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I would recommend a LCHF type of diet. Limiting your carbs should help you lose weight as well as lower your AiC. I was diagnosed several years ago, and am able to keep my A1C 5.5-5.6, and I could even do better by lowering my carb intake some more.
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Old 09-30-2014, 03:57 PM   #16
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just started Pravastatin.. but the side effects of muscle pain/soreness are making me think about asking the Doc to evaluate the meds in my case.
That is wise. Question everything. Read copiously...
http://www.mayoclinic.org/diseases-c...s/art-20046013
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Old 09-30-2014, 04:55 PM   #17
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I exercise, but do it for reasons other than weight loss. I have found that I can't outrun excess calories.
There has been a lot of advocating exercise in this thread. However, there is no evidence that exercise is helpful for the ailments within this conversation. While I agree that exercise (done properly -- probably not as advocated by the Health Club) is very (extremely, even) beneficial, it doesn't matter whether you do or don't for the purposes of this discussion.

There is that statement that "Calories don't count." It took me quite awhile to understand what that really meant. Calories, of course, count if they are the type that the body stores instead of uses (for example, carbohydrates). However, fat and protein calories are generally not stored but used immediately. Any excess (more than the body wants) is simply passed on through -- the more you eat the greater the "waste." The "Calories in, Calories out" is based upon the Laws of Thermodynamics but we all know our bodies are not a "closed system."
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Old 09-30-2014, 05:01 PM   #18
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just started Pravastatin.. but the side effects of muscle pain/soreness are making me think about asking the Doc to evaluate the meds in my case.


I have tried a number of statins and cannot stand any of them... after a few weeks to a month, I will have horrible muscle cramps where I cannot even sleep... went off for awhile... repeated a couple of times to make sure it was the drugs...

Doc said to take CoQ10... tried it... increased the dose... nothing... I do not take any statins....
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Old 09-30-2014, 06:10 PM   #19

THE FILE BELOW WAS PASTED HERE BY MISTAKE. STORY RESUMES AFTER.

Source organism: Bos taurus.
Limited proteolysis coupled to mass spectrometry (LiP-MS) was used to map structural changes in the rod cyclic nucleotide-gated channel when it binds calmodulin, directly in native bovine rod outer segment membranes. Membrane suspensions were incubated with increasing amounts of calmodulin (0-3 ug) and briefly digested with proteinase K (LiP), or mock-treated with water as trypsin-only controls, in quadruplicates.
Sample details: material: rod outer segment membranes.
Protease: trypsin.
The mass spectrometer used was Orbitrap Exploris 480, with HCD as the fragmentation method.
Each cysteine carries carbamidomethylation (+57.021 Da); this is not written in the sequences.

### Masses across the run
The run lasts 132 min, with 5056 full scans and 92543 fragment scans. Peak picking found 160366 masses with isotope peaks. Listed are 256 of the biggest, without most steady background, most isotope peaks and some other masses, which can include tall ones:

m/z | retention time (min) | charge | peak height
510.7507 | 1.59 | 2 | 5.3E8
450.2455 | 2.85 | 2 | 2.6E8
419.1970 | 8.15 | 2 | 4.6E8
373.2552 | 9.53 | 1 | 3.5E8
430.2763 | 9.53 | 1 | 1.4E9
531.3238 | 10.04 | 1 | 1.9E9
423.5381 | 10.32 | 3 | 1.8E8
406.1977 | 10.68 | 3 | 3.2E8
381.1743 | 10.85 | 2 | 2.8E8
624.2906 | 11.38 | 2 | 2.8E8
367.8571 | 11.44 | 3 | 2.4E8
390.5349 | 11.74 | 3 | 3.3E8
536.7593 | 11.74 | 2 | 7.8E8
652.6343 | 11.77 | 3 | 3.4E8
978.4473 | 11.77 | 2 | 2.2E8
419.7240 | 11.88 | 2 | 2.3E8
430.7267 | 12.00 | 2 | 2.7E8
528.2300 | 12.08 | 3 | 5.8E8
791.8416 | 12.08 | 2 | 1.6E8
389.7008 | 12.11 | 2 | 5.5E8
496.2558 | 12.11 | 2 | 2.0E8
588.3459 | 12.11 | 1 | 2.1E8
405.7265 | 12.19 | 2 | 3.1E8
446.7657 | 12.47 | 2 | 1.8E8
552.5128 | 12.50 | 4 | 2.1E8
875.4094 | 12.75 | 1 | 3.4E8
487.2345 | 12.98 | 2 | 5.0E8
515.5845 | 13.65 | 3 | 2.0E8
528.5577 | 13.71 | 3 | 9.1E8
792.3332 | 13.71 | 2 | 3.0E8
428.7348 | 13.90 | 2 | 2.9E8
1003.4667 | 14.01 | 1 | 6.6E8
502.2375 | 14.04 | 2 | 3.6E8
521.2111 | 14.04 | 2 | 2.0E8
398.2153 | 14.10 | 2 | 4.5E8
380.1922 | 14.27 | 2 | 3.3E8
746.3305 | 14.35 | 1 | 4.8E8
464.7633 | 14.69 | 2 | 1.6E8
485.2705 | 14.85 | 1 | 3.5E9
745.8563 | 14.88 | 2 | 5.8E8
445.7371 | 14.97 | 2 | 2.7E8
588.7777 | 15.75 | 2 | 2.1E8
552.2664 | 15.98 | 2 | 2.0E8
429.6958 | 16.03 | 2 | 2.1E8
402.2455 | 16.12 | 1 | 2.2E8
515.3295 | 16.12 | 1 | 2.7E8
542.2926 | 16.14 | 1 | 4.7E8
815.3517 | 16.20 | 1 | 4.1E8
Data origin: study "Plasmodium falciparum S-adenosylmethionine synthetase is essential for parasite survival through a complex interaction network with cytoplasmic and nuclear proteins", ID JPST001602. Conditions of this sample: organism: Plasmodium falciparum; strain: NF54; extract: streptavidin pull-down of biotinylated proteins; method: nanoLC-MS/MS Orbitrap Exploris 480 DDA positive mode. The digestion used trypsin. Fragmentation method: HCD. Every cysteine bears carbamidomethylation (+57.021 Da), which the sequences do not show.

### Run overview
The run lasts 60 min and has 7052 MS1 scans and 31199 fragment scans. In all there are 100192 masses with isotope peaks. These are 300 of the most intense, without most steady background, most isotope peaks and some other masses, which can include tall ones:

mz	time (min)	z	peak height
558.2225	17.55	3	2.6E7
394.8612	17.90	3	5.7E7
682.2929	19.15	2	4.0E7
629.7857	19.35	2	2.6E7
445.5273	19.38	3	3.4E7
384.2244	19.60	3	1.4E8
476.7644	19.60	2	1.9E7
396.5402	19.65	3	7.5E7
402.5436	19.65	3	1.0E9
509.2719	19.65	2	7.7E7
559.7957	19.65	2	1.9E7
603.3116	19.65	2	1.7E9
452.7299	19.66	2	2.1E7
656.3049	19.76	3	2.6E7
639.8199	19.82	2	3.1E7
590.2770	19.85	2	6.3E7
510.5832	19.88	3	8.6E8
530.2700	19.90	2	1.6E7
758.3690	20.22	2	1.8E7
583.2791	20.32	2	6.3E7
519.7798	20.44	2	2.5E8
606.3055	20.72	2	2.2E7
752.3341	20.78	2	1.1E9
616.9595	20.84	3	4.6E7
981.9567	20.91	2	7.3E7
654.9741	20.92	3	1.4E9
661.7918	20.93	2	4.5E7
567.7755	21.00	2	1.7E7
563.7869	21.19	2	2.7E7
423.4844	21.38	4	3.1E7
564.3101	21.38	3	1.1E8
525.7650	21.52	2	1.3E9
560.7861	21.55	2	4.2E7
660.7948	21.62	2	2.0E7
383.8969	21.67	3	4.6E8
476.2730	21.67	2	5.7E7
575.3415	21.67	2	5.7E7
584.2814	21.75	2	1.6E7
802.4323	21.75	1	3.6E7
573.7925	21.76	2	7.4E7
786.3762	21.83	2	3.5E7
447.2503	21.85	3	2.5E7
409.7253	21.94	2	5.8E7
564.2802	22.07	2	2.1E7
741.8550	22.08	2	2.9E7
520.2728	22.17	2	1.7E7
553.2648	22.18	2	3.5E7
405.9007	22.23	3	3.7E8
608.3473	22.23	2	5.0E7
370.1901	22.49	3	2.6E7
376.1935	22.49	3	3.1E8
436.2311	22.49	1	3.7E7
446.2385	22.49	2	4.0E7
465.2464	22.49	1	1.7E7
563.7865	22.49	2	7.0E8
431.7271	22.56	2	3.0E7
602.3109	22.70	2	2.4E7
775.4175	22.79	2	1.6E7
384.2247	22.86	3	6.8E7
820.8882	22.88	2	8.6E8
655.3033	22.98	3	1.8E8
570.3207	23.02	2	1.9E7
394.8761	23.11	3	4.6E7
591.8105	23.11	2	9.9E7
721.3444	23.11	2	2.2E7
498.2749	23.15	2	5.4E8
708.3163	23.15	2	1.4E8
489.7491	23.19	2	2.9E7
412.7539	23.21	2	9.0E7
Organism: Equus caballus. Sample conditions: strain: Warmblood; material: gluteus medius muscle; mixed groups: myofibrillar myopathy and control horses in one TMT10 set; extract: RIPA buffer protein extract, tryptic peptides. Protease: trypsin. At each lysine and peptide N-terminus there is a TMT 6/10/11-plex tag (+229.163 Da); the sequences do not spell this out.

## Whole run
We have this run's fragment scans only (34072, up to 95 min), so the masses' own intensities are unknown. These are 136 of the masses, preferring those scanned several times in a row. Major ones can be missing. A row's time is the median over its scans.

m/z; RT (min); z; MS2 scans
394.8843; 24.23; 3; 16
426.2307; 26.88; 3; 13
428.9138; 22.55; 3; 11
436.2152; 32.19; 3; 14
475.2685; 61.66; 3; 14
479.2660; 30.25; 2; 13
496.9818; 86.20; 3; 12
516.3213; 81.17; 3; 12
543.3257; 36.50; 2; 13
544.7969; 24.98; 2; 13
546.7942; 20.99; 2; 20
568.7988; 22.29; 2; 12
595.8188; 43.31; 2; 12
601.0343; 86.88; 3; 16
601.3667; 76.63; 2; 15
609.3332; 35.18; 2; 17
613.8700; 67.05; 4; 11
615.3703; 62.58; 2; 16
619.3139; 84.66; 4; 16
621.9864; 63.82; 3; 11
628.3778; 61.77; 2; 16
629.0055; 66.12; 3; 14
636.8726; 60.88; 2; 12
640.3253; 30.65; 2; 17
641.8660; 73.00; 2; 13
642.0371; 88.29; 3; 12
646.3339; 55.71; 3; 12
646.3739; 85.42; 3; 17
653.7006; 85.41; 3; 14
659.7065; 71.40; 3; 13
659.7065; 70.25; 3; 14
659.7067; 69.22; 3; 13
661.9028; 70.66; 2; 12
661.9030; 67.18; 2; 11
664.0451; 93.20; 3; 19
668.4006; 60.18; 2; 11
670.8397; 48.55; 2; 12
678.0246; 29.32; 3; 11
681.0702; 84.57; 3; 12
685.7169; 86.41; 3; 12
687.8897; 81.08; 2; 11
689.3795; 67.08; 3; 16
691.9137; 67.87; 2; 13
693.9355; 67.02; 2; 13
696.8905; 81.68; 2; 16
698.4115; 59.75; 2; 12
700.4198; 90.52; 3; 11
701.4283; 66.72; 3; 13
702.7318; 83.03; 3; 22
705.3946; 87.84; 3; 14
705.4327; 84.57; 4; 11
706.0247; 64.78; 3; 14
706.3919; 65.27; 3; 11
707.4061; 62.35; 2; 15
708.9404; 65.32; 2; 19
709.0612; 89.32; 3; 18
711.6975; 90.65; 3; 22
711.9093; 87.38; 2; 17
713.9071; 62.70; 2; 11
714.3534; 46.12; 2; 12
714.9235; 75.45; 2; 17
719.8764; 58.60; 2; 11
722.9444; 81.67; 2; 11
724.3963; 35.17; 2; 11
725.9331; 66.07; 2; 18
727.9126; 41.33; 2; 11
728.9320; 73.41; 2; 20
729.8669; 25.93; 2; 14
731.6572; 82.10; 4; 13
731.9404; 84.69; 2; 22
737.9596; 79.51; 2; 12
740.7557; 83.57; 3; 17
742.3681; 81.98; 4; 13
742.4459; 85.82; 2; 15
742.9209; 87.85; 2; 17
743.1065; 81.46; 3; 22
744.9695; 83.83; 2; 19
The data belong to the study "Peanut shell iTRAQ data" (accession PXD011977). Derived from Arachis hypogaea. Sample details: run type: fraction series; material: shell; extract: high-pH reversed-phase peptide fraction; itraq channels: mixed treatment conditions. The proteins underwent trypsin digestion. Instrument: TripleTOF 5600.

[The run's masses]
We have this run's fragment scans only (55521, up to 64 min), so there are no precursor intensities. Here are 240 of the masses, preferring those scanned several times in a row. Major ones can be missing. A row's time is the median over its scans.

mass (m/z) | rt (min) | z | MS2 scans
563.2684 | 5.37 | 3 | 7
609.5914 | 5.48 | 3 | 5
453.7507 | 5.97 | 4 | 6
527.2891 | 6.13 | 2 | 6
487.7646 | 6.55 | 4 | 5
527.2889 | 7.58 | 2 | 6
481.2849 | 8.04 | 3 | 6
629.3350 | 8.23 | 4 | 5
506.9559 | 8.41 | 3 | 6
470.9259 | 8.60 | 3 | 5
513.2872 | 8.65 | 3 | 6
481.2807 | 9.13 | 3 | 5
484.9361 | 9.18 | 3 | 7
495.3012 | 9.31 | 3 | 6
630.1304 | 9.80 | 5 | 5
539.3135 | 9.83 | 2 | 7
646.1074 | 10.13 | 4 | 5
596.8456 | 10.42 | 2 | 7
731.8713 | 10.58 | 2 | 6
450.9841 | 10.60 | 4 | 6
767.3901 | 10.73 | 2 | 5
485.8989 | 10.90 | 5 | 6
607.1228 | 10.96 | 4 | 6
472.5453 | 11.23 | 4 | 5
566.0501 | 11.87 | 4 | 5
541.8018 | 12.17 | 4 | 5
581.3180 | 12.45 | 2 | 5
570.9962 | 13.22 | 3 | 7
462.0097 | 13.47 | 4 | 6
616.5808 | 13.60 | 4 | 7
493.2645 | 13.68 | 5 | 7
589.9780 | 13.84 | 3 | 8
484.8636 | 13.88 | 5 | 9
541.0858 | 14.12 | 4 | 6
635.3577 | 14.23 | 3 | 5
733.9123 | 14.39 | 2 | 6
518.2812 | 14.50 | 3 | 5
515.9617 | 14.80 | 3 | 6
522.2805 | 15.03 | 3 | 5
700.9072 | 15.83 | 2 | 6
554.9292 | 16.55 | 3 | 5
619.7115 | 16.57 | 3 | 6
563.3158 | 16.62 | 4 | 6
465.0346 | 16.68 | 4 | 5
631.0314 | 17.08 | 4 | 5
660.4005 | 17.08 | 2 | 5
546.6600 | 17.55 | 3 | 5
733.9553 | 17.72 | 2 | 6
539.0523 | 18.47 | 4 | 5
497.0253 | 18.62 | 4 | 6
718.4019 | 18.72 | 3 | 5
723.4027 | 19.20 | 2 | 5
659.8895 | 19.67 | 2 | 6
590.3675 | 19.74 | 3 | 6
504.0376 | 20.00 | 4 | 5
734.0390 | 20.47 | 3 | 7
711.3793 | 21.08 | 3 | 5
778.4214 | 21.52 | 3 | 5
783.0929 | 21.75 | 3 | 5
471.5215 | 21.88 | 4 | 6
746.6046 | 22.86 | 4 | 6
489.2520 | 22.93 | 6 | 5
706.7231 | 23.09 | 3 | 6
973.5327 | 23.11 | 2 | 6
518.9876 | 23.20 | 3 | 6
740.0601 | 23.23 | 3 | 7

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Excercise defininitly will help daily blood glucose and ultimately A1C values.
It helps sensitize tissue to insulin. The more you work out, the easier it is to control sugar levels.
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Old 10-01-2014, 12:18 AM   #20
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There has been a lot of advocating exercise in this thread. However, there is no evidence that exercise is helpful for the ailments within this conversation. While I agree that exercise (done properly -- probably not as advocated by the Health Club) is very (extremely, even) beneficial, it doesn't matter whether you do or don't for the purposes of this discussion.

There is that statement that "Calories don't count." It took me quite awhile to understand what that really meant. Calories, of course, count if they are the type that the body stores instead of uses (for example, carbohydrates). However, fat and protein calories are generally not stored but used immediately. Any excess (more than the body wants) is simply passed on through -- the more you eat the greater the "waste." The "Calories in, Calories out" is based upon the Laws of Thermodynamics but we all know our bodies are not a "closed system."
Sorry to disagree. Exercise is very important! Also, watch your carbs.
Read the labels on the packages. (It's carbs, not sugar that is important).
You should attend a diabetes class. Md should recommend. Usually free
and given all the time at major medical clinics.

Class will explain, carbs vs sugar. Protein, Fat, portion size, etc.

Again, EXERCISE !